Dogen Zenji said, "Although everything has Buddha-nature, we love flowers, and we do not care for weeds."  [So even though we have this lofty nature above everything, we still have preferences.]  This is true of human nature.  But that we are attached to some beauty is itself Buddha's activity.  [So that very preference itself is Buddha's activity.  Even though the Buddha's activity seems to be beyond all that, the very preference is also Buddha's activity.]  That we do not care for weeds is also Buddha's activity.  We should know that.  If you know that, it is alright to attach to something.   

People often ask about detachment and attachments and relationships.  He is saying it's okay to attach to something - if we know that our attachments and our aversions are expressions of our deep nature.

If it is Buddha's attachment, that is non-attachment.  So in love there should be hate, or non-attachment.  And in hate there should be love, or acceptance.  Love and hate are one thing.  We should not attach to love alone.  We should accept hate. We should accept weeds, despite how we feel about them.  If you do not care for them, do not love them.  If you love them, then love them. 

In the midst of the spirituality that is trying to transcend and go beyond, we find that simple human life and simple human preferences are the Buddha's activity.  This means that our practice is not to be perfect - not to be absolutely good and transcendent and unattached.  Our practice is just to be who we are, which means that we like what we like and dislike what we dislike.  And that's okay.  But the question is, "How do we do those things?  How do we like and dislike?"  Do we do it when we feel that we are absolutely right about what we like and what we don't like, and everyone else who doesn't see it that way is absolutely wrong?  That we must absolutely have it our way, or we are going to be miserable and kick and scream?  Do we like and dislike in that way?  Or, do we understand instead, "Oh, I like this.  That's interesting.  I don't like that.  I noticed that.  So that's how I am.  That's my conditioning."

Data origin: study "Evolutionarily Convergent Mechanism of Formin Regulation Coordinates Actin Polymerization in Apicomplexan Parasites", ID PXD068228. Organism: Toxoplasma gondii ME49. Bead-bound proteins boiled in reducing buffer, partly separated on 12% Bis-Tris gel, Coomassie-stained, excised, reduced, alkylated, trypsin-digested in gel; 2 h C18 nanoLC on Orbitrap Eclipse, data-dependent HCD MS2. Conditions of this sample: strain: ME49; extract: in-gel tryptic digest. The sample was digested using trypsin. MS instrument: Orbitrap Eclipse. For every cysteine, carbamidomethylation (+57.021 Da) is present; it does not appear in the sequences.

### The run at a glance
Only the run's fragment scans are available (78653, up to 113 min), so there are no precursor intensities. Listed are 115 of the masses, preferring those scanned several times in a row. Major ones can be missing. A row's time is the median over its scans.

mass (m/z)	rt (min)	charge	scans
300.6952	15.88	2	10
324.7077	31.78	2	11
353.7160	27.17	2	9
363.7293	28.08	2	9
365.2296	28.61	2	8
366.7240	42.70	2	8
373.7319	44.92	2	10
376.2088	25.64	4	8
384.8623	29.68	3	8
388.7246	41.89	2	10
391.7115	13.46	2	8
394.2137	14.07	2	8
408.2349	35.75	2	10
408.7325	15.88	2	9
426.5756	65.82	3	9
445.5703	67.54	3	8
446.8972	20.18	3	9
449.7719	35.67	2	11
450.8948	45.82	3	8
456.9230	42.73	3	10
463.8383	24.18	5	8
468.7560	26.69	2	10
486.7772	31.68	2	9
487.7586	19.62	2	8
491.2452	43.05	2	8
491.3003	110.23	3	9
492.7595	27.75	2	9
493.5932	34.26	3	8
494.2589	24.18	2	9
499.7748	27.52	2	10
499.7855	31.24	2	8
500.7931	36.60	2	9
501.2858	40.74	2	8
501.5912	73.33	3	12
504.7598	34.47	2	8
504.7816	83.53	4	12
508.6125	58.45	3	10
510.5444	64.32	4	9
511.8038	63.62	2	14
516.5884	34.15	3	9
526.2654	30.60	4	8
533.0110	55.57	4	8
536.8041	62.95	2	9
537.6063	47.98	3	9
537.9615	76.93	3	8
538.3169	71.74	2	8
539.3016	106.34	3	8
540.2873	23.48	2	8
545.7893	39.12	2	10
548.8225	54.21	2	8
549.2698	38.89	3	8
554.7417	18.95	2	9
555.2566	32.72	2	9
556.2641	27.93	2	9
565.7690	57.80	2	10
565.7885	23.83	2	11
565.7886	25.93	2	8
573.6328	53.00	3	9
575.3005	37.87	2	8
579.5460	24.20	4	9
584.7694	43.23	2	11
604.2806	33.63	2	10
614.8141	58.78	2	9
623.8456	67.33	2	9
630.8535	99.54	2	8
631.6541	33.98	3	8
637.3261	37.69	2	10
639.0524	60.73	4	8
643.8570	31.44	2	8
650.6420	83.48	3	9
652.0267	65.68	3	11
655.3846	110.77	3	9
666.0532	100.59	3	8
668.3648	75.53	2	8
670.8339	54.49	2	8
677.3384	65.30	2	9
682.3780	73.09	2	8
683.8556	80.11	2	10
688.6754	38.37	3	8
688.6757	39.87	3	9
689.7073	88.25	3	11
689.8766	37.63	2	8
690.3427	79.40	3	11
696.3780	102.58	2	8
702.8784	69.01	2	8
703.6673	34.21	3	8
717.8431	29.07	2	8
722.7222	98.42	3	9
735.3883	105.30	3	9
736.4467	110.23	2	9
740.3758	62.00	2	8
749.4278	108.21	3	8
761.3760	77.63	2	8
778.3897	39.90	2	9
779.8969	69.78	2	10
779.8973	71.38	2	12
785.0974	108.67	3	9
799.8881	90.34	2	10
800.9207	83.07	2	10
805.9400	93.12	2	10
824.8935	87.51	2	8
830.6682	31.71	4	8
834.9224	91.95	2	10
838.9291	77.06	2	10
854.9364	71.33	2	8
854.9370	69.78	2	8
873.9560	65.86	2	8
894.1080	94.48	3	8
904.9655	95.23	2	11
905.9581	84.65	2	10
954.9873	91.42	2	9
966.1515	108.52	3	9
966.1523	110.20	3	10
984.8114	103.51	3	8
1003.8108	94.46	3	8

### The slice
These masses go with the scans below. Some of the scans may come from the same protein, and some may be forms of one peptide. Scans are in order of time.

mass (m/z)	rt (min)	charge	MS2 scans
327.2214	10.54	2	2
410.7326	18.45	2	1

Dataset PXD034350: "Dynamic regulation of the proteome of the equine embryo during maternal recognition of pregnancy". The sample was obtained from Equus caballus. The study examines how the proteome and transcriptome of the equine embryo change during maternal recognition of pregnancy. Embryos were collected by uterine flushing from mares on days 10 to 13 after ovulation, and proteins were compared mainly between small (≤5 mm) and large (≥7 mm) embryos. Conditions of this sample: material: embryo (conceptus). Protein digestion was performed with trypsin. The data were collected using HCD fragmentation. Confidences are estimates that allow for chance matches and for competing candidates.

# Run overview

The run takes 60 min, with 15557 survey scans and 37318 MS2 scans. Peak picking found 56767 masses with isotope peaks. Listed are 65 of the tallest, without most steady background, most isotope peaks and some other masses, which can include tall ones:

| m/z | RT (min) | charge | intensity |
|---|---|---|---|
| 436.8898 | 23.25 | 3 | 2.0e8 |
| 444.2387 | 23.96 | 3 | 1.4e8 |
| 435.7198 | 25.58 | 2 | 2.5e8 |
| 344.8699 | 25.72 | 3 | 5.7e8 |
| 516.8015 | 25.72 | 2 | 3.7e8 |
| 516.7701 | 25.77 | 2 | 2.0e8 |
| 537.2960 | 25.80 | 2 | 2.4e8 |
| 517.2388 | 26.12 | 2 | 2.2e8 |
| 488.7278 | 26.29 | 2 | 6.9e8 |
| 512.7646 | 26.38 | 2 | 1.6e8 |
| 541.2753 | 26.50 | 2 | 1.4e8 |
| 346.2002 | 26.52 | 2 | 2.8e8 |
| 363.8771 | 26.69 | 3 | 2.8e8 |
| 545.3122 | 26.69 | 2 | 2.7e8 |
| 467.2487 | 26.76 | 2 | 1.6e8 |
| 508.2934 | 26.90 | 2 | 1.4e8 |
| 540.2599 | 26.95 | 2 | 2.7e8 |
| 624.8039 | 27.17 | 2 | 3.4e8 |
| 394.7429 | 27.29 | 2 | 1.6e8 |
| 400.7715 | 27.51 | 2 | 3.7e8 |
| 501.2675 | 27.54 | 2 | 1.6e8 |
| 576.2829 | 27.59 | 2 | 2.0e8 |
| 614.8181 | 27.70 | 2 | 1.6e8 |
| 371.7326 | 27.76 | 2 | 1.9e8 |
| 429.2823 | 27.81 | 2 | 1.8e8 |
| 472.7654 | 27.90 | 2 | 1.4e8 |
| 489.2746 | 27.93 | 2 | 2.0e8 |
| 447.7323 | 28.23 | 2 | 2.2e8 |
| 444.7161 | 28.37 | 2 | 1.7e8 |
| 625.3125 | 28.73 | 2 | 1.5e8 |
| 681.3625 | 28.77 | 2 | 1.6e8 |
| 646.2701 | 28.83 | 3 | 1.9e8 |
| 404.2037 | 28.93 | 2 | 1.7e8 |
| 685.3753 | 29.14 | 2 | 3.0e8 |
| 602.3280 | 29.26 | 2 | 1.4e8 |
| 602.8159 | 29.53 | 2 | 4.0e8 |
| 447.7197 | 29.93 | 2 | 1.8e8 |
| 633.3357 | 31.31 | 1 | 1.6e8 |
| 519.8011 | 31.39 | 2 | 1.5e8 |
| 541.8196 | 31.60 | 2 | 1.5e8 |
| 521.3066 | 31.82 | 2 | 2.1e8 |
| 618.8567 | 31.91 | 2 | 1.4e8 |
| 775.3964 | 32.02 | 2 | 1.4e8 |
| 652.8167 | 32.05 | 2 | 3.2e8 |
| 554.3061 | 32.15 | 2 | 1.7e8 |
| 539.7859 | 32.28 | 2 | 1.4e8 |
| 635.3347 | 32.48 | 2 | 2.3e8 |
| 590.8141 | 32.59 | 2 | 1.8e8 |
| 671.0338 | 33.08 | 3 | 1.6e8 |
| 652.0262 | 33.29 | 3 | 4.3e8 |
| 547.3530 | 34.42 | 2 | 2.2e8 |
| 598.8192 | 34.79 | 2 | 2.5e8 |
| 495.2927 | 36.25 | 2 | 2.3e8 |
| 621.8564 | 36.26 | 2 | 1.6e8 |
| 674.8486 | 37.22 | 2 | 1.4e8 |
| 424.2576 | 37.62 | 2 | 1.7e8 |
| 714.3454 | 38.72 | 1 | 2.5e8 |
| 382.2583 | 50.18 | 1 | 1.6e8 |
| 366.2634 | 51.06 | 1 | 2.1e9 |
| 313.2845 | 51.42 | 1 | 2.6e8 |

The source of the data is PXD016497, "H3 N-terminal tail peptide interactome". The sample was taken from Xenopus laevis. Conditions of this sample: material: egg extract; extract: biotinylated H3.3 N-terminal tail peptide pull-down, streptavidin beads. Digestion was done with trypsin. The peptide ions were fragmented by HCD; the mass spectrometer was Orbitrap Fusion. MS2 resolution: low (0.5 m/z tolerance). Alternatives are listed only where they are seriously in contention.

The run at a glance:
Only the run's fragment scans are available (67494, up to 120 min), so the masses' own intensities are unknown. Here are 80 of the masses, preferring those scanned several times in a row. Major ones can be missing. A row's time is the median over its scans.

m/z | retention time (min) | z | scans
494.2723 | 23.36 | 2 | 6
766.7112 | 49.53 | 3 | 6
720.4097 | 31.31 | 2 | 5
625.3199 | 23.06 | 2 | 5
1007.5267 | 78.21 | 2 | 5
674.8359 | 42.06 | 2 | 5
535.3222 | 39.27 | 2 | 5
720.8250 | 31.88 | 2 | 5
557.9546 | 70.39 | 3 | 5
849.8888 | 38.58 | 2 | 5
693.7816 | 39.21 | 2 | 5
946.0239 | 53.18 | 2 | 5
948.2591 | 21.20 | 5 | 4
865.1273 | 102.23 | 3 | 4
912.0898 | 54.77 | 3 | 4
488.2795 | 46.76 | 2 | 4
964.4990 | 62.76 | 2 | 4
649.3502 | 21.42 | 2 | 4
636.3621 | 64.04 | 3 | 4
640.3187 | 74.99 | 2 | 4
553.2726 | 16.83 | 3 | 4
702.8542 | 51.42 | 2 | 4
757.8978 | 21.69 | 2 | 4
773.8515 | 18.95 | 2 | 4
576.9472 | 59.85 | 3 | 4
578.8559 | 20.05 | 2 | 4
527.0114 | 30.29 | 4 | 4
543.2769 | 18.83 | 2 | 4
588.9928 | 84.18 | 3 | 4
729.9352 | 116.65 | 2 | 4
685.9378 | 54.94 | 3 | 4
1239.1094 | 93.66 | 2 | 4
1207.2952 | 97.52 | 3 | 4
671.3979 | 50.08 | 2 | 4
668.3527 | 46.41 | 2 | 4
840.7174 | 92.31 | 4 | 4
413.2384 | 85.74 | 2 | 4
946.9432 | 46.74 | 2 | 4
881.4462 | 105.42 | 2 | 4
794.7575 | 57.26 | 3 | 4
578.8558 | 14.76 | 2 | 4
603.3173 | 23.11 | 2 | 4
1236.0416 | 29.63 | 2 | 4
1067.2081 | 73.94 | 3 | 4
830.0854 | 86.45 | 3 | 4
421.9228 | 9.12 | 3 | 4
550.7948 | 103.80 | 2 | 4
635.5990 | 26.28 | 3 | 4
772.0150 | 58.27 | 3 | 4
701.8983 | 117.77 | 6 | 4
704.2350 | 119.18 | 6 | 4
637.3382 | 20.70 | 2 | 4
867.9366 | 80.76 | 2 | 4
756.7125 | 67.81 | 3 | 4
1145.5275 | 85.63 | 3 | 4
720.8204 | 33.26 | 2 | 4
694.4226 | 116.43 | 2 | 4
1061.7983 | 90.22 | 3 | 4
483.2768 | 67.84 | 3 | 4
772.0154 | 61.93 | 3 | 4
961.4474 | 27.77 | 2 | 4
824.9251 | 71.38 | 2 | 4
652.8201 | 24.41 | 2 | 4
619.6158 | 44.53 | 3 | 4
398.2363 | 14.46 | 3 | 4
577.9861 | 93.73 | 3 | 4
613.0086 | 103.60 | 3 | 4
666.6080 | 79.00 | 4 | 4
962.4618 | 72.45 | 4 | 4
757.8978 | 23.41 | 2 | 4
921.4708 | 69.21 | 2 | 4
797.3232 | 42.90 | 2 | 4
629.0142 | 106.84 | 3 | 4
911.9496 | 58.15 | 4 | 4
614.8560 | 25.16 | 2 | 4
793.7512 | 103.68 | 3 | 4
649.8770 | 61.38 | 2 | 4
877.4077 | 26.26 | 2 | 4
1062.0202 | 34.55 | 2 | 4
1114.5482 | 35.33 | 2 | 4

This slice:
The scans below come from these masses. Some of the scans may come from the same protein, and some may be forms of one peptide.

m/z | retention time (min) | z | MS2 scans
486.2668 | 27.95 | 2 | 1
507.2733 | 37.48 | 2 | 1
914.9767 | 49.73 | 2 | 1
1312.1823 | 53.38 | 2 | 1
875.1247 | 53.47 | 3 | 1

I think that when we observe long enough, we see that when we like something, there is always a little bit of trouble in there.  Something is going to happen.  One knows this.  And also, if you don't like something, there's some trouble there.  Something is going to happen.  There's a little sting in that.  So we're a little bit wary about going overboard.  And also my experience is, and maybe yours too, that the more that you look at liking and disliking and desire, the more you see that what Suzuki Roshi is saying is literally true.  If you look closely enough at what you like, you find there is a bit of dislike there in the middle of liking something - which is why love so easily turns to hate.  And also in what you dislike is a bit of love.  Sometimes, after many years, you find that all the time that you thought you disliked, you actually loved. 

The more you study liking and disliking and ordinary human preference, and the more you understand it in the way that Suzuki Roshi is describing, the more broad-minded and calm you become.  "Oh I liked this, and I wanted this to be the case.  Oh it's not the case?  Oh, okay.  Then I guess it's something else.  I didn't like that, and I didn't want that around, and here it is right here in my lap. Oh, well, I guess that's the way it is."  So with that kind of spirit, we become a lot more easygoing and a lot more accepting of what happens, whether we like it or not. 

The next passage is on page 127.  It's in the middle of the page, right after the headline:

We should establish our practice where there is no practice or enlightenment.  [In other words, "practice" or "enlightenment" are expressions that mean you practice to become enlightened.  There is a job and progress and a result.]  As long as we practice zazen in the area where there is practice and enlightenment, there is no chance to make perfect peace for ourselves.   In other words, we must firmly believe in our true nature.  Our true nature is beyond our conscious experience. [A fundamental point for Suzuki Roshi and for Dogen. We don't experience our true nature.  It is beyond cognition.]  It is only in our conscious experience that we find practice and enlightenment or good and bad.  [In other words, all our experience.  All our experience is about good and bad and practice and enlightenment, but our true nature is beyond this.]  But whether or not we have experience of our true nature, what exists there, beyond consciousness, actually exists, and it is there that we have to establish the foundation of our practice.